I have read numerous books on the Holocaust, seen a few good movies about the Holocaust, and had extensive talks with a dear friend of mine who recently passed away who spend a good deal of his childhood in Auschwitz…not to mention other Holocaust survivors who I have talked to and learned their stories.
You might think after so much exposure to this era in history that I might be somewhat immune to new stories about the atrocities committed by the Nazis against the Jews, and other groups such as the Gypsies, and Communist; and yet the last thing I am is immune. If anything I have become more embittered and disgusted by the actions of the Germans…about the inhumanity they showed they were capable of against fellow human beings.
Back in the 80’s when I still had grand plans about visiting as many countries in the world as possible, the only three countries I said I would never visit were Germany, Japan, and Italy. The atrocities they committed against fellow human beings I could never forgive.
When people would ask me that if I was German or Japanese, and put into the same circumstances, do I actually think I wouldn’t have followed the orders to kill? My answer was always the same, “That one never knows but I would hope to God that I would have the courage to say ‘no,’ and let them take my life before I killed innocent women and children.”
The idea that all German and Japanese citizens were not complicit in the actions of their country men and leaders does not fly with me. Unless you were among the resistance groups against these heartless bastards you were most certainly complicit.
As I got older my stance against these countries softened because I didn’t think the younger generations should have to pay for the crimes committed by their ancestors. And another factor was my advance knowledge of world history during the last 120 years. Sadly, the atrocities committed by the Germans and Japanese were not isolated. There was Turkey’s Holocaust against the Armenians, Stalin’s Holocaust against his own people and the Ukrainians and the Poles. Russia and Syria’s atrocities against Syrian dissenters and innocent children, women, and the elderly, and of course the European colonization of Africa as so brilliantly written about in “Heart of Darkness,” by Joseph Conrad.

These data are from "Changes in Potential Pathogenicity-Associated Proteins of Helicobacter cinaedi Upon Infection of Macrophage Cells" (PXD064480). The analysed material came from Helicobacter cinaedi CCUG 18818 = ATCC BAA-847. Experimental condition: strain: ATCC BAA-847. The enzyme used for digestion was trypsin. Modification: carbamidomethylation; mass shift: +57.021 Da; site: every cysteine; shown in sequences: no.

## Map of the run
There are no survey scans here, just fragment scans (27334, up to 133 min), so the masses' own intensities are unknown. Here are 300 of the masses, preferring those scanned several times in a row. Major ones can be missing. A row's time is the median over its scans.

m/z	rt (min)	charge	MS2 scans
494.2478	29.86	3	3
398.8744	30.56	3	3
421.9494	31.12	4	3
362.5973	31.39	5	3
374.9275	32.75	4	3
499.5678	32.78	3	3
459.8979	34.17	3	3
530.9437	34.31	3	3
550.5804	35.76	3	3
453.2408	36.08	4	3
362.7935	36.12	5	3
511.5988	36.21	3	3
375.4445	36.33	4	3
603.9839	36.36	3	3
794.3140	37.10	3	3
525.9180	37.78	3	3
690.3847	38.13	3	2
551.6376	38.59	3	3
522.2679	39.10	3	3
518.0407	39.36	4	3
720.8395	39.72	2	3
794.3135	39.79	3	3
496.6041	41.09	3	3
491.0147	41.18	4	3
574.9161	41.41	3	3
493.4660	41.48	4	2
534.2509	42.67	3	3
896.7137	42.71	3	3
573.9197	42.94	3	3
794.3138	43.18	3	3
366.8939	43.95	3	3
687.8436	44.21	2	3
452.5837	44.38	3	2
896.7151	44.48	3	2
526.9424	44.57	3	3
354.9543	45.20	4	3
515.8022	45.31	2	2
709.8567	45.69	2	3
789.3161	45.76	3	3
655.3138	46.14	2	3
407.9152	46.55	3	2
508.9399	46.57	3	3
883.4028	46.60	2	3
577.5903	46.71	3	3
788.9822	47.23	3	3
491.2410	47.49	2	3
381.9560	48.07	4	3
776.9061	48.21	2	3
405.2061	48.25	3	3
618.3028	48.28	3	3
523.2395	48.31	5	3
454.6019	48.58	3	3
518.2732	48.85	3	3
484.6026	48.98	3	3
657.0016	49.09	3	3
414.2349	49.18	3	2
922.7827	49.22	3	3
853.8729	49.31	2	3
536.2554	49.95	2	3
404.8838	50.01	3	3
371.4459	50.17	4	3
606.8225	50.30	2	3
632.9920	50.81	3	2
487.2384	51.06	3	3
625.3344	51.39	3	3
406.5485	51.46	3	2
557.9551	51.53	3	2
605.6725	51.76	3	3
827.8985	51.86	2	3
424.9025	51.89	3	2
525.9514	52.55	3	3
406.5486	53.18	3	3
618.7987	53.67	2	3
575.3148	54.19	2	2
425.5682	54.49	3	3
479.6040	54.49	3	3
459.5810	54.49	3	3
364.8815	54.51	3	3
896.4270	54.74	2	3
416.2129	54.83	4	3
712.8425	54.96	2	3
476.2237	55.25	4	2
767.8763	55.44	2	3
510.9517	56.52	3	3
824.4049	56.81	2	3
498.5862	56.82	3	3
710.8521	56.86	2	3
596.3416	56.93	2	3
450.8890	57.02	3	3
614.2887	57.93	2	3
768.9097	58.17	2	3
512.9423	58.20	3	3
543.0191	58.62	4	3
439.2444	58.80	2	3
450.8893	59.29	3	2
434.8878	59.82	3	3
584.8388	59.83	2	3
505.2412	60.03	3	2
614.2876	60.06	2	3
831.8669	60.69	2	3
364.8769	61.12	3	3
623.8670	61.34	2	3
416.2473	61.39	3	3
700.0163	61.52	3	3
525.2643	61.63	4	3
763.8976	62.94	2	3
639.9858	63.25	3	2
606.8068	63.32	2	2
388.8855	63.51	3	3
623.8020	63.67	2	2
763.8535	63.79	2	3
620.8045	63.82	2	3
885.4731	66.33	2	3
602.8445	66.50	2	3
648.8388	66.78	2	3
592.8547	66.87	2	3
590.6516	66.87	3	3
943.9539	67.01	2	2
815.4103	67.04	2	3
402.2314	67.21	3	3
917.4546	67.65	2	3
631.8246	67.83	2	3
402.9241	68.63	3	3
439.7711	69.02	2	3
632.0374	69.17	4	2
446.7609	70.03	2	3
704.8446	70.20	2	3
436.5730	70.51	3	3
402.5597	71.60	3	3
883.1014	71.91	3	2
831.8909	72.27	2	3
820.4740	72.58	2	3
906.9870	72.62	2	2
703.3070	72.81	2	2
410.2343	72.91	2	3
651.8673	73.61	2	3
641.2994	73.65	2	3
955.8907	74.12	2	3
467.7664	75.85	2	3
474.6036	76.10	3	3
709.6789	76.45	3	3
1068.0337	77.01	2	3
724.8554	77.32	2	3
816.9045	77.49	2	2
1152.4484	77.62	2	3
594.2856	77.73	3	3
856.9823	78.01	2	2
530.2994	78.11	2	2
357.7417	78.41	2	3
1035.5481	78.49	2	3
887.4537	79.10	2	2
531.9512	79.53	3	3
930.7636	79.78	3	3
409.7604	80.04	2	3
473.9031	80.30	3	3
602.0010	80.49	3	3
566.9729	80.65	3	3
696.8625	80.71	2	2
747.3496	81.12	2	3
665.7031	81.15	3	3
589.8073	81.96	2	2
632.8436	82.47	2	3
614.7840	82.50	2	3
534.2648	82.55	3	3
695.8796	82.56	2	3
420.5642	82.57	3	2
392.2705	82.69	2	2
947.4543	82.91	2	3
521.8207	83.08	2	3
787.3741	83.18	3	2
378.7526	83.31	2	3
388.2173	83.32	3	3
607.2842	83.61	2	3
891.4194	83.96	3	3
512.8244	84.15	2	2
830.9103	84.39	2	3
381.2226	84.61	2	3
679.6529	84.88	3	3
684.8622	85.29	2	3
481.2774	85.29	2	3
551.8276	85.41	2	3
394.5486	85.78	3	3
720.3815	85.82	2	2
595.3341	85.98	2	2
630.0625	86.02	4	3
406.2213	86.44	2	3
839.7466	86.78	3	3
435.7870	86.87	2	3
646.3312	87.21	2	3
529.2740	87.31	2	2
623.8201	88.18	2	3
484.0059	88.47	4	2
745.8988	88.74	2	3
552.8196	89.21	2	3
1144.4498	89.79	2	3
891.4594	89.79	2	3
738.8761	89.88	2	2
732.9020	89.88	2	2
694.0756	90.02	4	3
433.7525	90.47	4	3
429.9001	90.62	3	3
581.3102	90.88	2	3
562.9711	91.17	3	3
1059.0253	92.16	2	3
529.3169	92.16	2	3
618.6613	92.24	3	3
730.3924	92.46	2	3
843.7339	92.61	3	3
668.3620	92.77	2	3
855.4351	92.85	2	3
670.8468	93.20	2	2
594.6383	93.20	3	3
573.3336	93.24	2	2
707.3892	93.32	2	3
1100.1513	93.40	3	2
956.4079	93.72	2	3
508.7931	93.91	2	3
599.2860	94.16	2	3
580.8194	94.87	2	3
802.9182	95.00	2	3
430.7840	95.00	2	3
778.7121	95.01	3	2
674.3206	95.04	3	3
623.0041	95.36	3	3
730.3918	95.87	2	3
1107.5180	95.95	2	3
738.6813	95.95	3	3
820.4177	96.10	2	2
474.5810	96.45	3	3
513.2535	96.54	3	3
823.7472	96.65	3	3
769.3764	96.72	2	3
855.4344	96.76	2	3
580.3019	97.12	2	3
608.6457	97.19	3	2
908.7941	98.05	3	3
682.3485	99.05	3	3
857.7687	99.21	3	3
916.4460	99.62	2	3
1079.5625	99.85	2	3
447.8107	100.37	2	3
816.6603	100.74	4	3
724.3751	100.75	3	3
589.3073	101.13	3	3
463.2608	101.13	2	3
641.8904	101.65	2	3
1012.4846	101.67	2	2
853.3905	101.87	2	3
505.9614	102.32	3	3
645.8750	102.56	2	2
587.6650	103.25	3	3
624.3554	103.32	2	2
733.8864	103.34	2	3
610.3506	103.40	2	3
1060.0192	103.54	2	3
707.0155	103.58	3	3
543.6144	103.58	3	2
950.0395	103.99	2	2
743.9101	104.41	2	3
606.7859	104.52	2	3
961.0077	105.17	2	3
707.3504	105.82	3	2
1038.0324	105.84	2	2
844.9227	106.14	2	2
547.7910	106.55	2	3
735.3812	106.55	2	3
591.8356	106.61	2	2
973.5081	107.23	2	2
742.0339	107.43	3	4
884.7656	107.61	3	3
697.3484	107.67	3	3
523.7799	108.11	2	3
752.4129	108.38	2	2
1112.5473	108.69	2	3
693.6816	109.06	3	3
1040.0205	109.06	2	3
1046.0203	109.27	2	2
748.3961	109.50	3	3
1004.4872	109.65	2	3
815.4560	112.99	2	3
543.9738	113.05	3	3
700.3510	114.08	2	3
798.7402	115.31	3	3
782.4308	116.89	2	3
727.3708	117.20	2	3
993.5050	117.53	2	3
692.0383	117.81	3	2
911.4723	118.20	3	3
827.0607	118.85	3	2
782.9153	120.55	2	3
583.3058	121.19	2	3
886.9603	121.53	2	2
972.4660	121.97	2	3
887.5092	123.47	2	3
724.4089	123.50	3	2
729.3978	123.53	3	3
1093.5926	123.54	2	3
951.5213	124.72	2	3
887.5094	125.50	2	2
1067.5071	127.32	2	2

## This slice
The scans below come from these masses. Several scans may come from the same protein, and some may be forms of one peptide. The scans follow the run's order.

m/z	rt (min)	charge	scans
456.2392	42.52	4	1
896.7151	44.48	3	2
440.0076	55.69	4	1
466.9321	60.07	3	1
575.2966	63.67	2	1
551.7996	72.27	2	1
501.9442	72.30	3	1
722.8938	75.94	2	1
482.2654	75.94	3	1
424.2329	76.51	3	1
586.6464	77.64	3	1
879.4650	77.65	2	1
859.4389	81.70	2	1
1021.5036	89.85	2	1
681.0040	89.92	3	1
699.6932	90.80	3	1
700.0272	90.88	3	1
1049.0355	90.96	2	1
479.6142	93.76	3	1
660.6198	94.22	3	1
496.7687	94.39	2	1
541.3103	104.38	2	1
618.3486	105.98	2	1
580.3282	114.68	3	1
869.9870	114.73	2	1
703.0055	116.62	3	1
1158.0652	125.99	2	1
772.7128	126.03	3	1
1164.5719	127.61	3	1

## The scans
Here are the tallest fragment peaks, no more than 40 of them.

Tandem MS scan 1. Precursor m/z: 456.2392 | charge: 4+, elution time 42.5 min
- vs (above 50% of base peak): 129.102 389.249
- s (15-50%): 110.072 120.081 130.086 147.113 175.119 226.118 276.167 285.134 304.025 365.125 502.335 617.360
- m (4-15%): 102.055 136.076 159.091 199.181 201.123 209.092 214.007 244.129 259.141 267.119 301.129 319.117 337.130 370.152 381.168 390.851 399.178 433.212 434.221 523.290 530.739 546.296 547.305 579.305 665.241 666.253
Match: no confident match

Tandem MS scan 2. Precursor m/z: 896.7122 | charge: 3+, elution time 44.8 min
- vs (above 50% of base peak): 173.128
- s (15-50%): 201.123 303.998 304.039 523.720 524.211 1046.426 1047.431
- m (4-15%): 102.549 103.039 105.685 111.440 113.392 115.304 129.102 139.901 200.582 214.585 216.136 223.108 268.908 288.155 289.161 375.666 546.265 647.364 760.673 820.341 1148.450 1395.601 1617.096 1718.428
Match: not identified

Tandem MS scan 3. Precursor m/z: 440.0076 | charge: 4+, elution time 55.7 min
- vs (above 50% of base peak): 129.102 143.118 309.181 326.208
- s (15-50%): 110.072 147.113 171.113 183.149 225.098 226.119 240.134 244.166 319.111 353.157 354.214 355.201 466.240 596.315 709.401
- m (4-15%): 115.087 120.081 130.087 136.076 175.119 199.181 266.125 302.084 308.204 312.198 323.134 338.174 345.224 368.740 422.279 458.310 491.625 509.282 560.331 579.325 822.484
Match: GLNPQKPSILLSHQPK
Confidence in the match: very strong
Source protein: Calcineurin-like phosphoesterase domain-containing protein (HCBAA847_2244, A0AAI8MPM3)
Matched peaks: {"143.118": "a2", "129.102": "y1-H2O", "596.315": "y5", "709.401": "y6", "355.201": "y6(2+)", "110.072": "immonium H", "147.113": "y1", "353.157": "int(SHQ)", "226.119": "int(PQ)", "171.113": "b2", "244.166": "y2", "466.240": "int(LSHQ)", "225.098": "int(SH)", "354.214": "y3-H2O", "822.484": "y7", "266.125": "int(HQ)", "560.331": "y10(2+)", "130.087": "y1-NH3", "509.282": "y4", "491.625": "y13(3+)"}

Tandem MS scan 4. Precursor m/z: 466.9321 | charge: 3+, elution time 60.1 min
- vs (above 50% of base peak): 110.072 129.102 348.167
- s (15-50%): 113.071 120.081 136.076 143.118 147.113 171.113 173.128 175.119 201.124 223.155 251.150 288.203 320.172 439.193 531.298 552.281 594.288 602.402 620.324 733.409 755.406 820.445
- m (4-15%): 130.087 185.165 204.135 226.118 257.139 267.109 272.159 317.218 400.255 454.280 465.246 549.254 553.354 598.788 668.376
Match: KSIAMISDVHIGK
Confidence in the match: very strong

And of course, America’s embrace of slavery that lead to a Civil War, and even after emancipation the prejudice and murder of blacks across the south and the introduction of the “Jim Crow Laws,” that limited blacks from voting and attending the same schools as whites.
Finally, a word about Roxane Van Iperen’s novel, “The Sisters of Auschwitz,” which in my opinion is one of the best books I have read about the Holocaust. It centers around two sisters, Janny and Lein Brilleslijper and their families and friends who form a network of resistance against the occupying Nazis who have invaded the Netherlands.
The book is an extensive look at how families are split up in the hope of surviving, children living apart from their mothers and fathers, friends of the resistance hiding out in different houses trying to escape the Nazis’ brutality. The hope that the Brilleslijper family and Jews throughout the country put into the Allied liberation of their country which seems like it might never come, and finally the deportation of the family and friends to Auschwitz. The scenes in the concentration camps are so real and horrifying that even this veteran of Holocaust history simply cringed with disgust and pity.
Ms. Iperen also shed’s light on Ann Frank’s family and how her and her sister died in the Bergen-Belsen camp, and how Janny and Lein were their friends and witnessed their deaths. The novel is based totally on facts, documents, letters, and interviews with the sisters and surviving members of their families and the resistance. Sadly, that is the saddest thing about this novel…that its story actually happened.